A plea to unmarried couples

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A recent Court of Appeal case concerning former partners prompts me to write this blog to urge all unmarried couples to set out their intentions in writing. The case I am referring to is Singha v Heer (2016). This involved one of the former business partners, Mr Singha, alleging that he had a 100% interest in one of the properties they had acquired together. They had acquired a property portfolio and the property in dispute had been purchased to add to this portfolio. They subsequently fell out and the partnership was dissolved.

Upon them falling out Mr Singha claimed that three letters which the respondent, Mr Heer, had written to him demonstrated that he owned this particular property outright, because in the letters Mr Heer had referred to holding the property "on trust" for him. The court held that is was unlikely Mr Heer had meant to give the whole of the property to Mr Singha, and that none of the letters amounted to a declaration of trust giving him the whole property. The court ruled they each held 50%.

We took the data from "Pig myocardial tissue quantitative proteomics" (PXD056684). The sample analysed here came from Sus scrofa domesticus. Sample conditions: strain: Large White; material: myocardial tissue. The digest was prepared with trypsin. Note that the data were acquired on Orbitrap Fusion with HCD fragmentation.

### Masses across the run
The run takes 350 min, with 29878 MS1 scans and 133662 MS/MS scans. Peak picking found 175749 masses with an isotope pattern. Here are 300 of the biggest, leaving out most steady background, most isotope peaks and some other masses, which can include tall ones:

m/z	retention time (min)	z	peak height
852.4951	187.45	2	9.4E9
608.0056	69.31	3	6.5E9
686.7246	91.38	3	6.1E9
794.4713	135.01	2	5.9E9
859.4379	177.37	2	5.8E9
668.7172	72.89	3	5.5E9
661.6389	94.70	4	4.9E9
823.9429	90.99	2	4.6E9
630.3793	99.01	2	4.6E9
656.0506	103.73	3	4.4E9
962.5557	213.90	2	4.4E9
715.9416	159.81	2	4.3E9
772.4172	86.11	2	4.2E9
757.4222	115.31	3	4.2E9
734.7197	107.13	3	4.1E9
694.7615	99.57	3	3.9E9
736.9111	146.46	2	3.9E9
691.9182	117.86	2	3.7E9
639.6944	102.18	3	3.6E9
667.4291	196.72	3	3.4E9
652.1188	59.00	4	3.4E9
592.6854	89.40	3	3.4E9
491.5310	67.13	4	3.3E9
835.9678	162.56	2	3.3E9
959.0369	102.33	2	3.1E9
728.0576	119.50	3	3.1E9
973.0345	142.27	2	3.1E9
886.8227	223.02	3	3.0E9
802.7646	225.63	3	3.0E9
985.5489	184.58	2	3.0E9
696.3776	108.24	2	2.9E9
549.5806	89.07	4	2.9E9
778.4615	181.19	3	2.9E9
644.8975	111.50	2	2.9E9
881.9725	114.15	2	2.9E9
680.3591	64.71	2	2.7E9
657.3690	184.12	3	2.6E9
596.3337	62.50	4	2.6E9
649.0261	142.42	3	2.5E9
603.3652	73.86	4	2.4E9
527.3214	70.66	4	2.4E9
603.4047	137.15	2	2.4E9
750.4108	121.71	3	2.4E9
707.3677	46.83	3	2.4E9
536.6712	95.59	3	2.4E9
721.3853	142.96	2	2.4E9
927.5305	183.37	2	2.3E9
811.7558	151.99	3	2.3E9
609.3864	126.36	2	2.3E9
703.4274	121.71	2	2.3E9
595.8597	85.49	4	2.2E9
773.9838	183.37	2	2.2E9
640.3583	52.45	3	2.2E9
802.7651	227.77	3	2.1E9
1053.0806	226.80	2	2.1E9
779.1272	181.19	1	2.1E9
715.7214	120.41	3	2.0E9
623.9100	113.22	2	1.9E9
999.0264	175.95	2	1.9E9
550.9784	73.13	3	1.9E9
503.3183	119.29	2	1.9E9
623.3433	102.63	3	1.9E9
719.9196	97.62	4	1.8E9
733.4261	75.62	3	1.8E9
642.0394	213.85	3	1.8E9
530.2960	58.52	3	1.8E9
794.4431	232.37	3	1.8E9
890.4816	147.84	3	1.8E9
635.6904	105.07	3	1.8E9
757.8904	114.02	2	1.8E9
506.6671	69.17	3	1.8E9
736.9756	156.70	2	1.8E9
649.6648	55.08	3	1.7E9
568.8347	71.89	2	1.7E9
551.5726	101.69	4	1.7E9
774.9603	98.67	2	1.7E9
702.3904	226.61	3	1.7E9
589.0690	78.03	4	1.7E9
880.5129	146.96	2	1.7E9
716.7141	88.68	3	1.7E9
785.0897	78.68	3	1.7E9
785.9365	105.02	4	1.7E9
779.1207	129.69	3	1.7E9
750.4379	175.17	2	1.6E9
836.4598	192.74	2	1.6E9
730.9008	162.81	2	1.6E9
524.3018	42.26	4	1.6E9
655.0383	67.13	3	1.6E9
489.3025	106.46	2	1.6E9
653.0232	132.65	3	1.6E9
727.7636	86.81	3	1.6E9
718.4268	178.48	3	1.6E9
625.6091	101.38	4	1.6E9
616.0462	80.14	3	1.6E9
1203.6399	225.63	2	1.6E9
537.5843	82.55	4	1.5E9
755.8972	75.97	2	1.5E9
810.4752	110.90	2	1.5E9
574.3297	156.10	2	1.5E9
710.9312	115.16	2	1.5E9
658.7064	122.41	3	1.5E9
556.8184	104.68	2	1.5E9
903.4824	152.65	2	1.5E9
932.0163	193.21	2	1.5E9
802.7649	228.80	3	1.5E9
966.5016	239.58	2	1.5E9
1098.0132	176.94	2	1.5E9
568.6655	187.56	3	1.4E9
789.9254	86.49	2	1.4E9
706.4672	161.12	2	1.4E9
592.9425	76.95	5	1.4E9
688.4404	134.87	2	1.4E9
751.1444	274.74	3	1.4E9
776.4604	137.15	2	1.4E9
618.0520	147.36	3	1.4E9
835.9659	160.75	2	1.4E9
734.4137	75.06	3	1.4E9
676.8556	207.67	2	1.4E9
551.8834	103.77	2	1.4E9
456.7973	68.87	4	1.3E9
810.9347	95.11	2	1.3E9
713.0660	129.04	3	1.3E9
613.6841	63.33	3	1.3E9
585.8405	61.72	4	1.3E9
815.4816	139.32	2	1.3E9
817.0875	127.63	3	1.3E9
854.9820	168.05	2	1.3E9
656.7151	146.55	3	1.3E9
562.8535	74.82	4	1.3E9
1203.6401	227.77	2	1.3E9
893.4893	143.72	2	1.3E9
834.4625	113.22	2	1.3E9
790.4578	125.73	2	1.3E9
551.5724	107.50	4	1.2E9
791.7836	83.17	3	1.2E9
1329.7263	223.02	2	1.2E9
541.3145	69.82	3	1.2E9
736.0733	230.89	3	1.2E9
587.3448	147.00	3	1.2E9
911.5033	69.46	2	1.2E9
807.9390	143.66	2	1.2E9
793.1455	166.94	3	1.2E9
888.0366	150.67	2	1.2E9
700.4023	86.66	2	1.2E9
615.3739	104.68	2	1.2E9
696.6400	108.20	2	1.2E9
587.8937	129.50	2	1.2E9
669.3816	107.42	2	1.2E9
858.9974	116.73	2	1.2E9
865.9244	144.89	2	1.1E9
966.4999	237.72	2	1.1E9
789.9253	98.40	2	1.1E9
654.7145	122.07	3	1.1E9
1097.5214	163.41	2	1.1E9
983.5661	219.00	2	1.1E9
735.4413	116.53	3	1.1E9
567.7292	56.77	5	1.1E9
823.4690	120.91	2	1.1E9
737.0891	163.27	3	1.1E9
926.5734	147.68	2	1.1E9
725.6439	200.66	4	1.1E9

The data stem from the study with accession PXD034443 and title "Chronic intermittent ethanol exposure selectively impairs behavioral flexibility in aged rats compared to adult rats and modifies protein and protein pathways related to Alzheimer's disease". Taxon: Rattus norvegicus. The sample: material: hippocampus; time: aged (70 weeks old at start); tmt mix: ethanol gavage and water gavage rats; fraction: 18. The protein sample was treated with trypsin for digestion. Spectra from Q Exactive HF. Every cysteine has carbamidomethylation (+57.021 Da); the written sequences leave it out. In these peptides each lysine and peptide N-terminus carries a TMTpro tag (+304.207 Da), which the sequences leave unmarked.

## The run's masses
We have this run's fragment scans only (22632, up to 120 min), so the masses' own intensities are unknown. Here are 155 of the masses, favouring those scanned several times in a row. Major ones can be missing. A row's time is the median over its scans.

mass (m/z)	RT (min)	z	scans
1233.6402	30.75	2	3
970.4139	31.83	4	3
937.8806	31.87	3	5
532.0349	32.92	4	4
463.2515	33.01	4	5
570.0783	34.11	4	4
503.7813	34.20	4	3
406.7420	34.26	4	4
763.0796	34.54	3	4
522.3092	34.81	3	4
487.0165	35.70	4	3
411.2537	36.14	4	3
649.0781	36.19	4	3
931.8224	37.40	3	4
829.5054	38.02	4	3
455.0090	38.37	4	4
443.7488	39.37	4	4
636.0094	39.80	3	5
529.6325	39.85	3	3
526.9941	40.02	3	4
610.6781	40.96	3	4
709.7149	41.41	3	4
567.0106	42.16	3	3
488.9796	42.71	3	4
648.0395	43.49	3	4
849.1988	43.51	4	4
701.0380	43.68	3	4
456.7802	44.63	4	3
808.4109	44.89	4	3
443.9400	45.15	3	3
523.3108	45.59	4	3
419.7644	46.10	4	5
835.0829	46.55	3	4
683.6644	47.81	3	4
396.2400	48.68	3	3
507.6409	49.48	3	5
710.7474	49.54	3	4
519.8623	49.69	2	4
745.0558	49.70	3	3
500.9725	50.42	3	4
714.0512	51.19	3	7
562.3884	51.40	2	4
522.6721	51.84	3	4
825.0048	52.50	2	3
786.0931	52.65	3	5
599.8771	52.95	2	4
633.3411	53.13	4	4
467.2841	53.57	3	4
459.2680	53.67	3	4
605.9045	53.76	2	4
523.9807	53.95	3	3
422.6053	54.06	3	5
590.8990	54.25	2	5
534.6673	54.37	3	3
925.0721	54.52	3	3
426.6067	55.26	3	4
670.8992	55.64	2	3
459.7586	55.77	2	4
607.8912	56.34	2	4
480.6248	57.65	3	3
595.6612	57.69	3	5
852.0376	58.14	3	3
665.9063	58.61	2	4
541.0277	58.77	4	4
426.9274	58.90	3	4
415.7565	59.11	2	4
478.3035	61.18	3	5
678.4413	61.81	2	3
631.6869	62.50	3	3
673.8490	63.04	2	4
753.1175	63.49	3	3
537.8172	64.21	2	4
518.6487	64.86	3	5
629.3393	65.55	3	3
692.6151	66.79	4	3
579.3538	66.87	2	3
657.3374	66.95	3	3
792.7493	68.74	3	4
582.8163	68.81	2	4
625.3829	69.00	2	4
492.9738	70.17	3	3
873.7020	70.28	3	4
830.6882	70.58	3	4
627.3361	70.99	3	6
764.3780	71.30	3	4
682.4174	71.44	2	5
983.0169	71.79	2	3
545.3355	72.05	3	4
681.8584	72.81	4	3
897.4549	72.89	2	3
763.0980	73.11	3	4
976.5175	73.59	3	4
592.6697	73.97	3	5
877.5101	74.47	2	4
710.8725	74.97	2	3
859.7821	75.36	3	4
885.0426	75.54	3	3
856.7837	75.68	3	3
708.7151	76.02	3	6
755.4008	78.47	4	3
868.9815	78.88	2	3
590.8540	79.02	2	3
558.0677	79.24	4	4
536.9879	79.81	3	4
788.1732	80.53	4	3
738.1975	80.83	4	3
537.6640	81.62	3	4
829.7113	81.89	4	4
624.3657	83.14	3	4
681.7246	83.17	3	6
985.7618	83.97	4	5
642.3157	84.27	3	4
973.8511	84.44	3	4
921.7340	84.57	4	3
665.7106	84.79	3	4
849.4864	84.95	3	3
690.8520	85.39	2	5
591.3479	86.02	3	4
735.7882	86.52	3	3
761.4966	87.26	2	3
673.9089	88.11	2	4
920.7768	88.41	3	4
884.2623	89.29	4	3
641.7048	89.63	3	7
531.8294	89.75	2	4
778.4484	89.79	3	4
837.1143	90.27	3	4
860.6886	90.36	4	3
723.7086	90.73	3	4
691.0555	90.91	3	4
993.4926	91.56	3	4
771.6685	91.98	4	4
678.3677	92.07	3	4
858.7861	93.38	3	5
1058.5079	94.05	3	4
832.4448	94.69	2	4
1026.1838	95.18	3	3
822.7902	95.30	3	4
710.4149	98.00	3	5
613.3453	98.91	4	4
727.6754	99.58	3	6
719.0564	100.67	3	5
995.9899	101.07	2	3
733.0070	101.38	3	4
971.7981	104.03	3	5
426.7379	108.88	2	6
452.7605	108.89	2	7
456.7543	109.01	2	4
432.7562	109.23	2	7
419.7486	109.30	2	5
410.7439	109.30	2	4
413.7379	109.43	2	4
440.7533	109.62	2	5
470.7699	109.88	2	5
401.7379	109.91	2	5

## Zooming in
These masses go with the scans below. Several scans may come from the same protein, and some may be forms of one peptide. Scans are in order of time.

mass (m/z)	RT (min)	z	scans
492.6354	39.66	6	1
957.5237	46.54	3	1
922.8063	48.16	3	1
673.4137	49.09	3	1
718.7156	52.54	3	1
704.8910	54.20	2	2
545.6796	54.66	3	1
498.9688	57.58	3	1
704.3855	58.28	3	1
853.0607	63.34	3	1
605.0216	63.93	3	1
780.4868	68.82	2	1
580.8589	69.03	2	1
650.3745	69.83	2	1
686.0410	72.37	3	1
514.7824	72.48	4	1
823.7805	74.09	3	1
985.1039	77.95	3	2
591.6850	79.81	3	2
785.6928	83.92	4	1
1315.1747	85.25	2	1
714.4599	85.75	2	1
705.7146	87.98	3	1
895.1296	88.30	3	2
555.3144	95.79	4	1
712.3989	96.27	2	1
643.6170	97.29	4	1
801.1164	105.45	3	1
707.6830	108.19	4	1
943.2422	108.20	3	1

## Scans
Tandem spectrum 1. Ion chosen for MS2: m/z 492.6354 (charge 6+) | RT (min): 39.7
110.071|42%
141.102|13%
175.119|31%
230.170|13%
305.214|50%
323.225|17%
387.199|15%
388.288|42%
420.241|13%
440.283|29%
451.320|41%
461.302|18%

Whilst this case involved business partners, the same legal principles apply to unmarried couples. The law in this area is very different to that which applies to married couples, or couples in a civil partnership. It is therefore very important for unmarried couples to set out clearly in writing their intentions about how they own any property they purchase together. This can be set out in a document called a declaration of trust. In addition, it is advisable to have a living together agreement, sometimes called a cohabitation contract, to set out who pays for what and what would happen to their assets upon any later separation.

Whilst I appreciate putting these sorts of agreements in place is not very romantic and incurs some time and expense, it saves a huge amount of time and legal fees if a separation occurs. The law on dealing with properties is complex and uncertain for unmarried couples, but if they put in place the measures I have suggested it is usually straightforward.

For further information or advice please contact me or one of my colleagues in the Blake Morgan family team.